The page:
Relationship of treated maternal hypothyroidism and perinatal outcome

Shay Matalon, Eyal Sheiner*, Amalia Levy, Moshe Mazor, Arnon Wiznitzer

*Corresponding author for this work

Research output: Contribution to journalArticlepeer-review


OBJECTIVE: To investigate pregnancy outcome in women with hypothyroidism. STUDY DESIGN: A population-based study was performed comparing all singleton pregnancies of patients with and without hypothyroidism. Hypothyroidism was diagnosed and treated before pregnancy. Patients lacking prenatal care were excluded from the analysis. Deliveries occurred between the years 1998 and 2002 in a tertiary medical center. Stratified analysis using a multiple logistic regression model was performed to control for confounders. RESULTS: During the study period 139,168 singleton deliveries occurred at our medical center. Of those, 0.8% (n = 1,102) were in patients with hypothyroidism. Using multivariate analysis with back-step elimination, the following risk factors were significantly associated with hypothyroidism: fertility treatments, recurrent abortions, diabetes mellitus, previous cesarean section and advanced maternal age. No significant differences regarding pregnancy complications, such as placental abruption, preterm deliveries or postpartum hemorrhage, were noted between the groups. However, patients with hypothyroidism had higher rates of cesarean deliveries (20.1 % vs. 11.5%, p < 0.001). This association remained significant even after controlling for confounders, such as diabetes mellitus, previous cesarean section, fertility treatments, recurrent abortions and advanced maternal age using a multivariate analysis. Perinatal outcomes, including birth weight < 2,500 g (10.4% in the hypothyroidism group vs. 9.5% in the comparison group, p = 0.159), Apgar score < 7 at 5 minutes (0.8% vs. 0.6%, p = 0.312) and perinatal mortality (1.4% vs. 1.3%, p = 0.950) did not differ between the groups. Nevertheless, patients with treated hypothyroidism and adverse perinatal outcomes had well-controlled disease, using thyroxine doses of 50-100 μg daily, with mean thyroid stimulating hormone levels of 3.035 ± 2.4 mU/L. CONCLUSION: Treated maternal hypothyroidism is not associated with adverse perinatal outcome. However, hypothyroidism is an independent risk factor for cesarean section.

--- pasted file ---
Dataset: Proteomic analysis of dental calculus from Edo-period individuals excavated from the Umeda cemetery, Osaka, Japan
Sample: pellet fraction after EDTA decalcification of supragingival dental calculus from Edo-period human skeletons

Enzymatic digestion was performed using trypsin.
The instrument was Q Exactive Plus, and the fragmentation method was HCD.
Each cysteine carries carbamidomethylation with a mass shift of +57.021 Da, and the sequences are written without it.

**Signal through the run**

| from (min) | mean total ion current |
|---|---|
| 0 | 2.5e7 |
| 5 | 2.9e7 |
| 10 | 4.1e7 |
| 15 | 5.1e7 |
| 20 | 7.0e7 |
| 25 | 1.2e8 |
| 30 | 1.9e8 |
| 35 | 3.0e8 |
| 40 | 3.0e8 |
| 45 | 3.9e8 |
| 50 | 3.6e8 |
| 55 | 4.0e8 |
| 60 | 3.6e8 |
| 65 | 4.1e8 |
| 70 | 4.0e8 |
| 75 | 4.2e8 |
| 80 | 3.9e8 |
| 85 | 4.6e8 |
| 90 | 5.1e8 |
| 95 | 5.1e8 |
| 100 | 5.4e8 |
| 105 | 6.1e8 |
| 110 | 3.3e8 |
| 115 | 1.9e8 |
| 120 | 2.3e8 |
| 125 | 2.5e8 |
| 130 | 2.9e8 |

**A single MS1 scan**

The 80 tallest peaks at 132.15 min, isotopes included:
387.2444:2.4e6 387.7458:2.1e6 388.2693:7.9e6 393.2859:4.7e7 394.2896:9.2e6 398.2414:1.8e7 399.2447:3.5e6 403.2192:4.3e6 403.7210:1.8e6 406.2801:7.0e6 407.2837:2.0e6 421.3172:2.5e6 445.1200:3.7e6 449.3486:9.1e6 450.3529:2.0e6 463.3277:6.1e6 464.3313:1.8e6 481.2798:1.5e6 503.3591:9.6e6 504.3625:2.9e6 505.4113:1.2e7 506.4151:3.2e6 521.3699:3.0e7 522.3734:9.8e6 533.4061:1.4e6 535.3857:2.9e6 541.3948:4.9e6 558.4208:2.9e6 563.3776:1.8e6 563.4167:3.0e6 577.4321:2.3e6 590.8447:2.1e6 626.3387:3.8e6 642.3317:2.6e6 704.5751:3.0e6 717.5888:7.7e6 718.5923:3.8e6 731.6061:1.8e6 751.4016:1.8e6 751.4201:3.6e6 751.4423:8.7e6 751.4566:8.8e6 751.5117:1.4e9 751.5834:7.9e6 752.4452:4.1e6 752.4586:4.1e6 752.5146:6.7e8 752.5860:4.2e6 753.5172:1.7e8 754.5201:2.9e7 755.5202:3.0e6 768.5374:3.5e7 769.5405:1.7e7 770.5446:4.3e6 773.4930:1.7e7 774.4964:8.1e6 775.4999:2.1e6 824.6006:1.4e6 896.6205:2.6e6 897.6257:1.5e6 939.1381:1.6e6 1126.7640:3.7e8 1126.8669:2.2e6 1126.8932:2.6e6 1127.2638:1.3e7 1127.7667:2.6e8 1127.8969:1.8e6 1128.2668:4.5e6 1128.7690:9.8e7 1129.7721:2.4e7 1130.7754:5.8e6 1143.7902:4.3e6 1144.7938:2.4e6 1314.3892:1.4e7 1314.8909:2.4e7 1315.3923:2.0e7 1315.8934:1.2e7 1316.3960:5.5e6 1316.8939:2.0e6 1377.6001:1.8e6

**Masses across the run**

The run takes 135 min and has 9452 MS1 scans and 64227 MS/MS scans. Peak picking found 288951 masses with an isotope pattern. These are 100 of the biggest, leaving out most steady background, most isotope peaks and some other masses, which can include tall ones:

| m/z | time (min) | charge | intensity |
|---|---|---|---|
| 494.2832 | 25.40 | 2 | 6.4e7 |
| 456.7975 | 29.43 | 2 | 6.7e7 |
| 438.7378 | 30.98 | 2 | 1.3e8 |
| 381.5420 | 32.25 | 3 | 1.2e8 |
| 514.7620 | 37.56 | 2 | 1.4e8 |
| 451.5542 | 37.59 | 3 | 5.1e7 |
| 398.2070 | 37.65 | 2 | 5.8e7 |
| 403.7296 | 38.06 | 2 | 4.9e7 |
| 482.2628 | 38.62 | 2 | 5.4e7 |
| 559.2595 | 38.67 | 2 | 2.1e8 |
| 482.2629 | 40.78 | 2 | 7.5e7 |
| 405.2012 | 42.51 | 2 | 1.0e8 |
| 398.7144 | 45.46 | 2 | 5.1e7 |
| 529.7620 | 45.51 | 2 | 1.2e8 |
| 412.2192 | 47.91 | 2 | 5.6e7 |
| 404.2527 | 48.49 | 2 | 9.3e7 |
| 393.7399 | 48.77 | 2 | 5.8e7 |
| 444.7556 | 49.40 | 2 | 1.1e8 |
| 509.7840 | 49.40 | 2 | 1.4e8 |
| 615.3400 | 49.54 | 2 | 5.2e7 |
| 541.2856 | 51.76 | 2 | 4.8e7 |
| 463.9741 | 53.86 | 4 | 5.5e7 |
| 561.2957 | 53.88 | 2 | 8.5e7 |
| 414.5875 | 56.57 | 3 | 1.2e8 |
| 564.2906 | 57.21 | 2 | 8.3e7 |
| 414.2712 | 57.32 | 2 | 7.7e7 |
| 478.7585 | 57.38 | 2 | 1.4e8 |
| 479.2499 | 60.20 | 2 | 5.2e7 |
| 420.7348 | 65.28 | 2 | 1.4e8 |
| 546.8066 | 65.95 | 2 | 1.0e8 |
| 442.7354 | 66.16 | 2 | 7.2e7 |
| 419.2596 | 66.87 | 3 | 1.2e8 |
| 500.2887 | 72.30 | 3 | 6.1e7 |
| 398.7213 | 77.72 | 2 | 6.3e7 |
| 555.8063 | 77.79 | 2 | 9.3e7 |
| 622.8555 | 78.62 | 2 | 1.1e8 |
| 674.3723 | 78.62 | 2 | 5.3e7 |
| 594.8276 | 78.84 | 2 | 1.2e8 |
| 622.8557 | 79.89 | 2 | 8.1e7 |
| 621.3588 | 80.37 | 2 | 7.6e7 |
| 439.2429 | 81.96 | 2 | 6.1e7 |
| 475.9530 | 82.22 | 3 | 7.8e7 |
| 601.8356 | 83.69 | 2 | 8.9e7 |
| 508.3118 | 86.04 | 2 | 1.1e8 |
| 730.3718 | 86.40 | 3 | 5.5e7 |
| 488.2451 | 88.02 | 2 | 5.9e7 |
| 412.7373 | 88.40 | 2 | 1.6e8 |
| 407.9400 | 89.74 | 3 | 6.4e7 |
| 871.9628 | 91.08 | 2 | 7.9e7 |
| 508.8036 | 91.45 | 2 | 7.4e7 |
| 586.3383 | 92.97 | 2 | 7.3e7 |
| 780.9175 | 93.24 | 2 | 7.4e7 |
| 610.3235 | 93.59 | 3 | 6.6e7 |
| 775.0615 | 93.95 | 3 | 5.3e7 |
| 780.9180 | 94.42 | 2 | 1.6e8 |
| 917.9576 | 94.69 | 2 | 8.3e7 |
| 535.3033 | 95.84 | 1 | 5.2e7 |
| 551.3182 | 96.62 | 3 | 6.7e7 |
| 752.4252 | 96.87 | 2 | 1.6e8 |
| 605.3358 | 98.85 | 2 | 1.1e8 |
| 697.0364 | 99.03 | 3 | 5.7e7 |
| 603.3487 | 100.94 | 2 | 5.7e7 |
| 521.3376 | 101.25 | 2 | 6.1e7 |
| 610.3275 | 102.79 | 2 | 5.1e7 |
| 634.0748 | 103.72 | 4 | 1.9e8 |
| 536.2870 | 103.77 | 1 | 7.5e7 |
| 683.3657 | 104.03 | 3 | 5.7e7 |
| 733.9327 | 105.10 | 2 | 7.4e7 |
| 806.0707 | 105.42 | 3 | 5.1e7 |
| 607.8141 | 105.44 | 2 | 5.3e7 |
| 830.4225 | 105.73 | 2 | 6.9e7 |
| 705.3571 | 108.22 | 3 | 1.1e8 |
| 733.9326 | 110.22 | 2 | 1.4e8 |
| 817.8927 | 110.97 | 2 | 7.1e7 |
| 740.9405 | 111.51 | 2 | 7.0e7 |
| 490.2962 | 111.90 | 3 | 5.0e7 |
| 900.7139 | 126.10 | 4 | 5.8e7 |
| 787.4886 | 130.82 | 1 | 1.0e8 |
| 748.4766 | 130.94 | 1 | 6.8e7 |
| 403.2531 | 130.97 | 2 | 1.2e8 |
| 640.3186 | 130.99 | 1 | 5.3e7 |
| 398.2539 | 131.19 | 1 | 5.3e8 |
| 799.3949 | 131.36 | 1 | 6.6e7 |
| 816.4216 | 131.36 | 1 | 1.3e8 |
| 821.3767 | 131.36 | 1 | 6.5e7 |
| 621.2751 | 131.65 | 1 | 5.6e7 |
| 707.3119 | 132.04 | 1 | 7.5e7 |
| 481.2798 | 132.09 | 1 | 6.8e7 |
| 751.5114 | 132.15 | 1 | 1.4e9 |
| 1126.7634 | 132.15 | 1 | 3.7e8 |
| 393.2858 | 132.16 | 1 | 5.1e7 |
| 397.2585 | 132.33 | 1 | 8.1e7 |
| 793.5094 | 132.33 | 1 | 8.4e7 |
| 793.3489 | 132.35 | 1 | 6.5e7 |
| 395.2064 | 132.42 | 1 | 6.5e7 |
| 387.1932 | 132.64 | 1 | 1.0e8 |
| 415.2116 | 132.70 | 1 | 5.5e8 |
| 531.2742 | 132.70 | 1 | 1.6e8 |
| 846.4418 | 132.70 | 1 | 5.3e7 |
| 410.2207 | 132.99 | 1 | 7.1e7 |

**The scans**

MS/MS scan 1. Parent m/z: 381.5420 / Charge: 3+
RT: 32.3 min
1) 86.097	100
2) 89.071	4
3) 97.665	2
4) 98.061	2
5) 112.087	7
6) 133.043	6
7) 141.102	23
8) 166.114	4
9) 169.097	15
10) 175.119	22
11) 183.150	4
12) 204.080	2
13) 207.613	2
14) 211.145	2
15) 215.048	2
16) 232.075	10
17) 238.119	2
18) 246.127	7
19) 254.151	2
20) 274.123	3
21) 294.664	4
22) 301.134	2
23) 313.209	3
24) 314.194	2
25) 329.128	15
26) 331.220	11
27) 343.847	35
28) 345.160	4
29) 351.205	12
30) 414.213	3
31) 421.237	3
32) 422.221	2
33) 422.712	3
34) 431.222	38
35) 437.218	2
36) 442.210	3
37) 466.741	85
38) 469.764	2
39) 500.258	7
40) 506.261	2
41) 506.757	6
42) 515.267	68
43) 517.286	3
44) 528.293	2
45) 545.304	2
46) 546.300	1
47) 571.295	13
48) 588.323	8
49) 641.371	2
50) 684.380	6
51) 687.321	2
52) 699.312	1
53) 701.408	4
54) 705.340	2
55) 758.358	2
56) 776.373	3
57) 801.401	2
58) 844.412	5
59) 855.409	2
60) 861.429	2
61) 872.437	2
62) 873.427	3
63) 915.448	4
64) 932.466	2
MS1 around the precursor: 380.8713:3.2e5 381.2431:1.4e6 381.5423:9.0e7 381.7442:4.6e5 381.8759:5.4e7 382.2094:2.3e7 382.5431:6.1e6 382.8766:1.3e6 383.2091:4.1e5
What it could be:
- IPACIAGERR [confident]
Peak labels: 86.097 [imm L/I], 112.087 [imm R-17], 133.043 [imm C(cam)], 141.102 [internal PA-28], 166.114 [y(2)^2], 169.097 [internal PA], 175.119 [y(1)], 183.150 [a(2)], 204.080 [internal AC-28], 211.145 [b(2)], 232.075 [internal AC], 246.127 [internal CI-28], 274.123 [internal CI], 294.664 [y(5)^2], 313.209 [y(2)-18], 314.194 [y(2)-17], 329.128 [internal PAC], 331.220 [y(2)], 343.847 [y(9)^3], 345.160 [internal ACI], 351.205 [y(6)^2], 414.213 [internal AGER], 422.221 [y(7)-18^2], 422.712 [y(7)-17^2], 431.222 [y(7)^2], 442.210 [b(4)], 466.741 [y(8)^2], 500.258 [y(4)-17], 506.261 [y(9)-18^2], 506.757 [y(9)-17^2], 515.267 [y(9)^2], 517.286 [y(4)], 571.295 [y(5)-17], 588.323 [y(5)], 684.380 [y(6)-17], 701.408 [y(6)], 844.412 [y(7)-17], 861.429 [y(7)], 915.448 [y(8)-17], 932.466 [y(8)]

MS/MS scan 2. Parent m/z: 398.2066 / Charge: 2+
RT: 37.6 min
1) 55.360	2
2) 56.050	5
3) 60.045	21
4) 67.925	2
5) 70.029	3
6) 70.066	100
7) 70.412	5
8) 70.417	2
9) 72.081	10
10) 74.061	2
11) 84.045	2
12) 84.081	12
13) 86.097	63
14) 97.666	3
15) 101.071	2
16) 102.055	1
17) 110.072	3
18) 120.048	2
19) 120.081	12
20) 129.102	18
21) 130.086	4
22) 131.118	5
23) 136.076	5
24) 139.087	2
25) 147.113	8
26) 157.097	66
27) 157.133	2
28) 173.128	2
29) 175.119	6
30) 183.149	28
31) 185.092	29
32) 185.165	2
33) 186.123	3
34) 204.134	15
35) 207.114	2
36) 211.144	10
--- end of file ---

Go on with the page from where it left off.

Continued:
Original languageEnglish
Pages (from-to)59-63
Number of pages5
JournalThe Journal of reproductive medicine
Issue number1
StatePublished - Jan 2006
Externally publishedYes


  • Hypothyroidism
  • Pregnancy complications
  • Pregnancy outcome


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